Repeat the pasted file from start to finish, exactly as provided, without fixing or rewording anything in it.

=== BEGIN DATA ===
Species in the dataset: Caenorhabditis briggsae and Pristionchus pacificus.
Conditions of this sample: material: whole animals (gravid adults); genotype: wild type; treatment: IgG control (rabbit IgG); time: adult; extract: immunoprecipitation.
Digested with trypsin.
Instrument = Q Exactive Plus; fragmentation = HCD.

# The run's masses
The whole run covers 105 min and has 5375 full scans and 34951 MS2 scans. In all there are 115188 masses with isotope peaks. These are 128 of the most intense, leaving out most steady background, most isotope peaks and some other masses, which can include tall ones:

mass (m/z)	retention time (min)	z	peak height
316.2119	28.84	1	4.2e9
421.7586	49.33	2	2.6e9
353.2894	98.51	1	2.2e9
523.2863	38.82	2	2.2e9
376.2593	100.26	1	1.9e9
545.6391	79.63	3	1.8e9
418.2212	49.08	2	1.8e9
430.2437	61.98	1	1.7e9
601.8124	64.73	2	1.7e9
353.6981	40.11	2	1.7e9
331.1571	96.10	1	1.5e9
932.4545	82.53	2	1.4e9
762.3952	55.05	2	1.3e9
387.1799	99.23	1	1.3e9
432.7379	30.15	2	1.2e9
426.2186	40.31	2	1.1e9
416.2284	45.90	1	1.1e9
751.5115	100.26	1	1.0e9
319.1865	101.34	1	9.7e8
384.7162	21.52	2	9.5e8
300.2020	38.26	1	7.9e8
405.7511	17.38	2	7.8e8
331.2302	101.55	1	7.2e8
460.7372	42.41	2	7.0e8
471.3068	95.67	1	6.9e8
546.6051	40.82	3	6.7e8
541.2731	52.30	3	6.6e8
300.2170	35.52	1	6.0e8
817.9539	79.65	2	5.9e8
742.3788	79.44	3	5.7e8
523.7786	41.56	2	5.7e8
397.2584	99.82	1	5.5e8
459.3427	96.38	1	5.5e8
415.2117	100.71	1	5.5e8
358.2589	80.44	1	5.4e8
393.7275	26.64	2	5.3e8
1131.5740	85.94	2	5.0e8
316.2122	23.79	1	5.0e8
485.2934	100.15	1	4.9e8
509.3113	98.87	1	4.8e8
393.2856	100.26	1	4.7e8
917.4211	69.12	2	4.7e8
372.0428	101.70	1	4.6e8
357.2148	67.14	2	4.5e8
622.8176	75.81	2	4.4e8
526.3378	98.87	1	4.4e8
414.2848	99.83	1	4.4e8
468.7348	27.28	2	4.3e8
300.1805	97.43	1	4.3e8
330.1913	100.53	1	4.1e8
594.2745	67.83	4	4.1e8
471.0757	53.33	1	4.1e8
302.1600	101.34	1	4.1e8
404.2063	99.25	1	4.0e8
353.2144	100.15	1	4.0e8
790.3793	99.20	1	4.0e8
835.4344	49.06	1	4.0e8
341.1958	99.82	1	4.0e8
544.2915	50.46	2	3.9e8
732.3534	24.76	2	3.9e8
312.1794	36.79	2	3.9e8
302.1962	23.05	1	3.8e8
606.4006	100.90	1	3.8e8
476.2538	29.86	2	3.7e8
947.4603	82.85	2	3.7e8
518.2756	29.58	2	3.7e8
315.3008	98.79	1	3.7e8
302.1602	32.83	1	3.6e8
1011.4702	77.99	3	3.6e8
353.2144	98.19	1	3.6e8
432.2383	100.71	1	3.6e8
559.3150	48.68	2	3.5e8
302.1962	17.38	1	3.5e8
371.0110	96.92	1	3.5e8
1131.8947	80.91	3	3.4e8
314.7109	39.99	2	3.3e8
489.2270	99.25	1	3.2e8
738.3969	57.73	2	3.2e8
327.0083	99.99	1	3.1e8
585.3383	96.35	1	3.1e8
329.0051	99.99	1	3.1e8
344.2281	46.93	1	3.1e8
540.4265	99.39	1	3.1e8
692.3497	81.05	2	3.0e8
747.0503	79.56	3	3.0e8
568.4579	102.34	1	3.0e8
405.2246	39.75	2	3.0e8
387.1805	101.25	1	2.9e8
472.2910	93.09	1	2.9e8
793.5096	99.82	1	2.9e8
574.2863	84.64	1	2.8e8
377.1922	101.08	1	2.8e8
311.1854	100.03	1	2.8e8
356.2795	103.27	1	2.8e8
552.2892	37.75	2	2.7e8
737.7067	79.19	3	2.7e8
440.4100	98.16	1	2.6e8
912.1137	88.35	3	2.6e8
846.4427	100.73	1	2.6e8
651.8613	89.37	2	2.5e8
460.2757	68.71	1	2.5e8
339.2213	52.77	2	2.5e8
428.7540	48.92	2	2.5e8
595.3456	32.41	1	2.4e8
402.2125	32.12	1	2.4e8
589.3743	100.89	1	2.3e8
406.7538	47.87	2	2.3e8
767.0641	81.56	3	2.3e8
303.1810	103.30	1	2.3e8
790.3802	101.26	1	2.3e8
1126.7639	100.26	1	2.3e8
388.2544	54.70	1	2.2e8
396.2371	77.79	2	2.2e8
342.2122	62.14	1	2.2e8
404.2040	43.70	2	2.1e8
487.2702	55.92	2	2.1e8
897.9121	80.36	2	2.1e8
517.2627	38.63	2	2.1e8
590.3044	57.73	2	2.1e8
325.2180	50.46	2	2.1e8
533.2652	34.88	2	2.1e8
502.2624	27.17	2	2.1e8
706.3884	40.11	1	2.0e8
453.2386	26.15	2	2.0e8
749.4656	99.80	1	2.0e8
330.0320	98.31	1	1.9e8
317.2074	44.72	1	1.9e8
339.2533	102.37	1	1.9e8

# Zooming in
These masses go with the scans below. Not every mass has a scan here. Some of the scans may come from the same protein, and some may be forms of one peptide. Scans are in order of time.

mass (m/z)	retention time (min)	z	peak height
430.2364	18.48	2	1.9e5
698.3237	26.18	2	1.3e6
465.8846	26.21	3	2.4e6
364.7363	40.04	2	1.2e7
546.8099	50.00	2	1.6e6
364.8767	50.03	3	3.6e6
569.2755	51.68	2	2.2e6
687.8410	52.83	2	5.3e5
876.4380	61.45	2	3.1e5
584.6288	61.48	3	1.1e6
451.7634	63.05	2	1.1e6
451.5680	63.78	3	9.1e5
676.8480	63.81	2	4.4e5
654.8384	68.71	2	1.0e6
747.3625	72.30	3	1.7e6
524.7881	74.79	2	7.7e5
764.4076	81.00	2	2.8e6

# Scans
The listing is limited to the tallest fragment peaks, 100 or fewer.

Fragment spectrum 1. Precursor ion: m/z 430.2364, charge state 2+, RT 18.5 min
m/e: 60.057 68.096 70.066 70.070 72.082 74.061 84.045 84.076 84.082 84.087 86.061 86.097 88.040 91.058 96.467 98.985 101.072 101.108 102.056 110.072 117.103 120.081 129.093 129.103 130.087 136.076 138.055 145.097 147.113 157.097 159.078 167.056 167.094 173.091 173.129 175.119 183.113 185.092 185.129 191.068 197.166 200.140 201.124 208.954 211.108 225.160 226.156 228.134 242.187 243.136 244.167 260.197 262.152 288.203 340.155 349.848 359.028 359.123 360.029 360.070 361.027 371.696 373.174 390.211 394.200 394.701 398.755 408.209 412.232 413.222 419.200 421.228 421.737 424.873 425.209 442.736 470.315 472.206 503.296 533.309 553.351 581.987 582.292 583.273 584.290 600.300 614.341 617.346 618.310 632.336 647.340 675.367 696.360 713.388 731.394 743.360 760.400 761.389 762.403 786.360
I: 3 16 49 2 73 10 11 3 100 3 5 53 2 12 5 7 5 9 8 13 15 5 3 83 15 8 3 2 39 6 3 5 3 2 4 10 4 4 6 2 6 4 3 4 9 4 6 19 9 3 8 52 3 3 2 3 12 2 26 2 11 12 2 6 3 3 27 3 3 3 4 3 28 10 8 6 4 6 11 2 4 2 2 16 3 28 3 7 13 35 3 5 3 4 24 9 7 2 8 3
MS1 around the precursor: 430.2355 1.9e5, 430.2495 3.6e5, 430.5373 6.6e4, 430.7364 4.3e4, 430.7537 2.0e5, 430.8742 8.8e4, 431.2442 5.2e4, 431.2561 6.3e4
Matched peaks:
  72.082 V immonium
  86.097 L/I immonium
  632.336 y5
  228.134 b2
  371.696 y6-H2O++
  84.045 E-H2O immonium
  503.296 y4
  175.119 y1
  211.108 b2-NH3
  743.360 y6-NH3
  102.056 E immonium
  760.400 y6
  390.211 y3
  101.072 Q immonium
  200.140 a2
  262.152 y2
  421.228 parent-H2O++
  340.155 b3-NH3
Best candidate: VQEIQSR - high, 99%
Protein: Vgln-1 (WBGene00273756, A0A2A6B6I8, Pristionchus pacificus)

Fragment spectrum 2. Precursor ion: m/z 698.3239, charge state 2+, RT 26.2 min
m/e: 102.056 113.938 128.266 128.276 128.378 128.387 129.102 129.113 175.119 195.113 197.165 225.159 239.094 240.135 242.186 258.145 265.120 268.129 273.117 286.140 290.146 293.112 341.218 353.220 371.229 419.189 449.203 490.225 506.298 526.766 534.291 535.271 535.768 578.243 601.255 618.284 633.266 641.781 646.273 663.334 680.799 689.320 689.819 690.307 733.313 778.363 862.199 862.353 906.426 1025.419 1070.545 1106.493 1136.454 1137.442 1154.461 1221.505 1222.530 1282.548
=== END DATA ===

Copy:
Species in the dataset: Caenorhabditis briggsae and Pristionchus pacificus.
Conditions of this sample: material: whole animals (gravid adults); genotype: wild type; treatment: IgG control (rabbit IgG); time: adult; extract: immunoprecipitation.
Digested with trypsin.
Instrument = Q Exactive Plus; fragmentation = HCD.

# The run's masses
The whole run covers 105 min and has 5375 full scans and 34951 MS2 scans. In all there are 115188 masses with isotope peaks. These are 128 of the most intense, leaving out most steady background, most isotope peaks and some other masses, which can include tall ones:

mass (m/z)	retention time (min)	z	peak height
316.2119	28.84	1	4.2e9
421.7586	49.33	2	2.6e9
353.2894	98.51	1	2.2e9
523.2863	38.82	2	2.2e9
376.2593	100.26	1	1.9e9
545.6391	79.63	3	1.8e9
418.2212	49.08	2	1.8e9
430.2437	61.98	1	1.7e9
601.8124	64.73	2	1.7e9
353.6981	40.11	2	1.7e9
331.1571	96.10	1	1.5e9
932.4545	82.53	2	1.4e9
762.3952	55.05	2	1.3e9
387.1799	99.23	1	1.3e9
432.7379	30.15	2	1.2e9
426.2186	40.31	2	1.1e9
416.2284	45.90	1	1.1e9
751.5115	100.26	1	1.0e9
319.1865	101.34	1	9.7e8
384.7162	21.52	2	9.5e8
300.2020	38.26	1	7.9e8
405.7511	17.38	2	7.8e8
331.2302	101.55	1	7.2e8
460.7372	42.41	2	7.0e8
471.3068	95.67	1	6.9e8
546.6051	40.82	3	6.7e8
541.2731	52.30	3	6.6e8
300.2170	35.52	1	6.0e8
817.9539	79.65	2	5.9e8
742.3788	79.44	3	5.7e8
523.7786	41.56	2	5.7e8
397.2584	99.82	1	5.5e8
459.3427	96.38	1	5.5e8
415.2117	100.71	1	5.5e8
358.2589	80.44	1	5.4e8
393.7275	26.64	2	5.3e8
1131.5740	85.94	2	5.0e8
316.2122	23.79	1	5.0e8
485.2934	100.15	1	4.9e8
509.3113	98.87	1	4.8e8
393.2856	100.26	1	4.7e8
917.4211	69.12	2	4.7e8
372.0428	101.70	1	4.6e8
357.2148	67.14	2	4.5e8
622.8176	75.81	2	4.4e8
526.3378	98.87	1	4.4e8
414.2848	99.83	1	4.4e8
468.7348	27.28	2	4.3e8
300.1805	97.43	1	4.3e8
330.1913	100.53	1	4.1e8
594.2745	67.83	4	4.1e8
471.0757	53.33	1	4.1e8
302.1600	101.34	1	4.1e8
404.2063	99.25	1	4.0e8
353.2144	100.15	1	4.0e8
790.3793	99.20	1	4.0e8
835.4344	49.06	1	4.0e8
341.1958	99.82	1	4.0e8
544.2915	50.46	2	3.9e8
732.3534	24.76	2	3.9e8
312.1794	36.79	2	3.9e8
302.1962	23.05	1	3.8e8
606.4006	100.90	1	3.8e8
476.2538	29.86	2	3.7e8
947.4603	82.85	2	3.7e8
518.2756	29.58	2	3.7e8
315.3008	98.79	1	3.7e8
302.1602	32.83	1	3.6e8
1011.4702	77.99	3	3.6e8
353.2144	98.19	1	3.6e8
432.2383	100.71	1	3.6e8
559.3150	48.68	2	3.5e8
302.1962	17.38	1	3.5e8
371.0110	96.92	1	3.5e8
1131.8947	80.91	3	3.4e8
314.7109	39.99	2	3.3e8
489.2270	99.25	1	3.2e8
738.3969	57.73	2	3.2e8
327.0083	99.99	1	3.1e8
585.3383	96.35	1	3.1e8
329.0051	99.99	1	3.1e8
344.2281	46.93	1	3.1e8
540.4265	99.39	1	3.1e8
692.3497	81.05	2	3.0e8
747.0503	79.56	3	3.0e8
568.4579	102.34	1	3.0e8
405.2246	39.75	2	3.0e8
387.1805	101.25	1	2.9e8
472.2910	93.09	1	2.9e8
793.5096	99.82	1	2.9e8
574.2863	84.64	1	2.8e8
377.1922	101.08	1	2.8e8
311.1854	100.03	1	2.8e8
356.2795	103.27	1	2.8e8
552.2892	37.75	2	2.7e8
737.7067	79.19	3	2.7e8
440.4100	98.16	1	2.6e8
912.1137	88.35	3	2.6e8
846.4427	100.73	1	2.6e8
651.8613	89.37	2	2.5e8
460.2757	68.71	1	2.5e8
339.2213	52.77	2	2.5e8
428.7540	48.92	2	2.5e8
595.3456	32.41	1	2.4e8
402.2125	32.12	1	2.4e8
589.3743	100.89	1	2.3e8
406.7538	47.87	2	2.3e8
767.0641	81.56	3	2.3e8
303.1810	103.30	1	2.3e8
790.3802	101.26	1	2.3e8
1126.7639	100.26	1	2.3e8
388.2544	54.70	1	2.2e8
396.2371	77.79	2	2.2e8
342.2122	62.14	1	2.2e8
404.2040	43.70	2	2.1e8
487.2702	55.92	2	2.1e8
897.9121	80.36	2	2.1e8
517.2627	38.63	2	2.1e8
590.3044	57.73	2	2.1e8
325.2180	50.46	2	2.1e8
533.2652	34.88	2	2.1e8
502.2624	27.17	2	2.1e8
706.3884	40.11	1	2.0e8
453.2386	26.15	2	2.0e8
749.4656	99.80	1	2.0e8
330.0320	98.31	1	1.9e8
317.2074	44.72	1	1.9e8
339.2533	102.37	1	1.9e8

# Zooming in
These masses go with the scans below. Not every mass has a scan here. Some of the scans may come from the same protein, and some may be forms of one peptide. Scans are in order of time.

mass (m/z)	retention time (min)	z	peak height
430.2364	18.48	2	1.9e5
698.3237	26.18	2	1.3e6
465.8846	26.21	3	2.4e6
364.7363	40.04	2	1.2e7
546.8099	50.00	2	1.6e6
364.8767	50.03	3	3.6e6
569.2755	51.68	2	2.2e6
687.8410	52.83	2	5.3e5
876.4380	61.45	2	3.1e5
584.6288	61.48	3	1.1e6
451.7634	63.05	2	1.1e6
451.5680	63.78	3	9.1e5
676.8480	63.81	2	4.4e5
654.8384	68.71	2	1.0e6
747.3625	72.30	3	1.7e6
524.7881	74.79	2	7.7e5
764.4076	81.00	2	2.8e6

# Scans
The listing is limited to the tallest fragment peaks, 100 or fewer.

Fragment spectrum 1. Precursor ion: m/z 430.2364, charge state 2+, RT 18.5 min
m/e: 60.057 68.096 70.066 70.070 72.082 74.061 84.045 84.076 84.082 84.087 86.061 86.097 88.040 91.058 96.467 98.985 101.072 101.108 102.056 110.072 117.103 120.081 129.093 129.103 130.087 136.076 138.055 145.097 147.113 157.097 159.078 167.056 167.094 173.091 173.129 175.119 183.113 185.092 185.129 191.068 197.166 200.140 201.124 208.954 211.108 225.160 226.156 228.134 242.187 243.136 244.167 260.197 262.152 288.203 340.155 349.848 359.028 359.123 360.029 360.070 361.027 371.696 373.174 390.211 394.200 394.701 398.755 408.209 412.232 413.222 419.200 421.228 421.737 424.873 425.209 442.736 470.315 472.206 503.296 533.309 553.351 581.987 582.292 583.273 584.290 600.300 614.341 617.346 618.310 632.336 647.340 675.367 696.360 713.388 731.394 743.360 760.400 761.389 762.403 786.360
I: 3 16 49 2 73 10 11 3 100 3 5 53 2 12 5 7 5 9 8 13 15 5 3 83 15 8 3 2 39 6 3 5 3 2 4 10 4 4 6 2 6 4 3 4 9 4 6 19 9 3 8 52 3 3 2 3 12 2 26 2 11 12 2 6 3 3 27 3 3 3 4 3 28 10 8 6 4 6 11 2 4 2 2 16 3 28 3 7 13 35 3 5 3 4 24 9 7 2 8 3
MS1 around the precursor: 430.2355 1.9e5, 430.2495 3.6e5, 430.5373 6.6e4, 430.7364 4.3e4, 430.7537 2.0e5, 430.8742 8.8e4, 431.2442 5.2e4, 431.2561 6.3e4
Matched peaks:
  72.082 V immonium
  86.097 L/I immonium
  632.336 y5
  228.134 b2
  371.696 y6-H2O++
  84.045 E-H2O immonium
  503.296 y4
  175.119 y1
  211.108 b2-NH3
  743.360 y6-NH3
  102.056 E immonium
  760.400 y6
  390.211 y3
  101.072 Q immonium
  200.140 a2
  262.152 y2
  421.228 parent-H2O++
  340.155 b3-NH3
Best candidate: VQEIQSR - high, 99%
Protein: Vgln-1 (WBGene00273756, A0A2A6B6I8, Pristionchus pacificus)

Fragment spectrum 2. Precursor ion: m/z 698.3239, charge state 2+, RT 26.2 min
m/e: 102.056 113.938 128.266 128.276 128.378 128.387 129.102 129.113 175.119 195.113 197.165 225.159 239.094 240.135 242.186 258.145 265.120 268.129 273.117 286.140 290.146 293.112 341.218 353.220 371.229 419.189 449.203 490.225 506.298 526.766 534.291 535.271 535.768 578.243 601.255 618.284 633.266 641.781 646.273 663.334 680.799 689.320 689.819 690.307 733.313 778.363 862.199 862.353 906.426 1025.419 1070.545 1106.493 1136.454 1137.442 1154.461 1221.505 1222.530 1282.548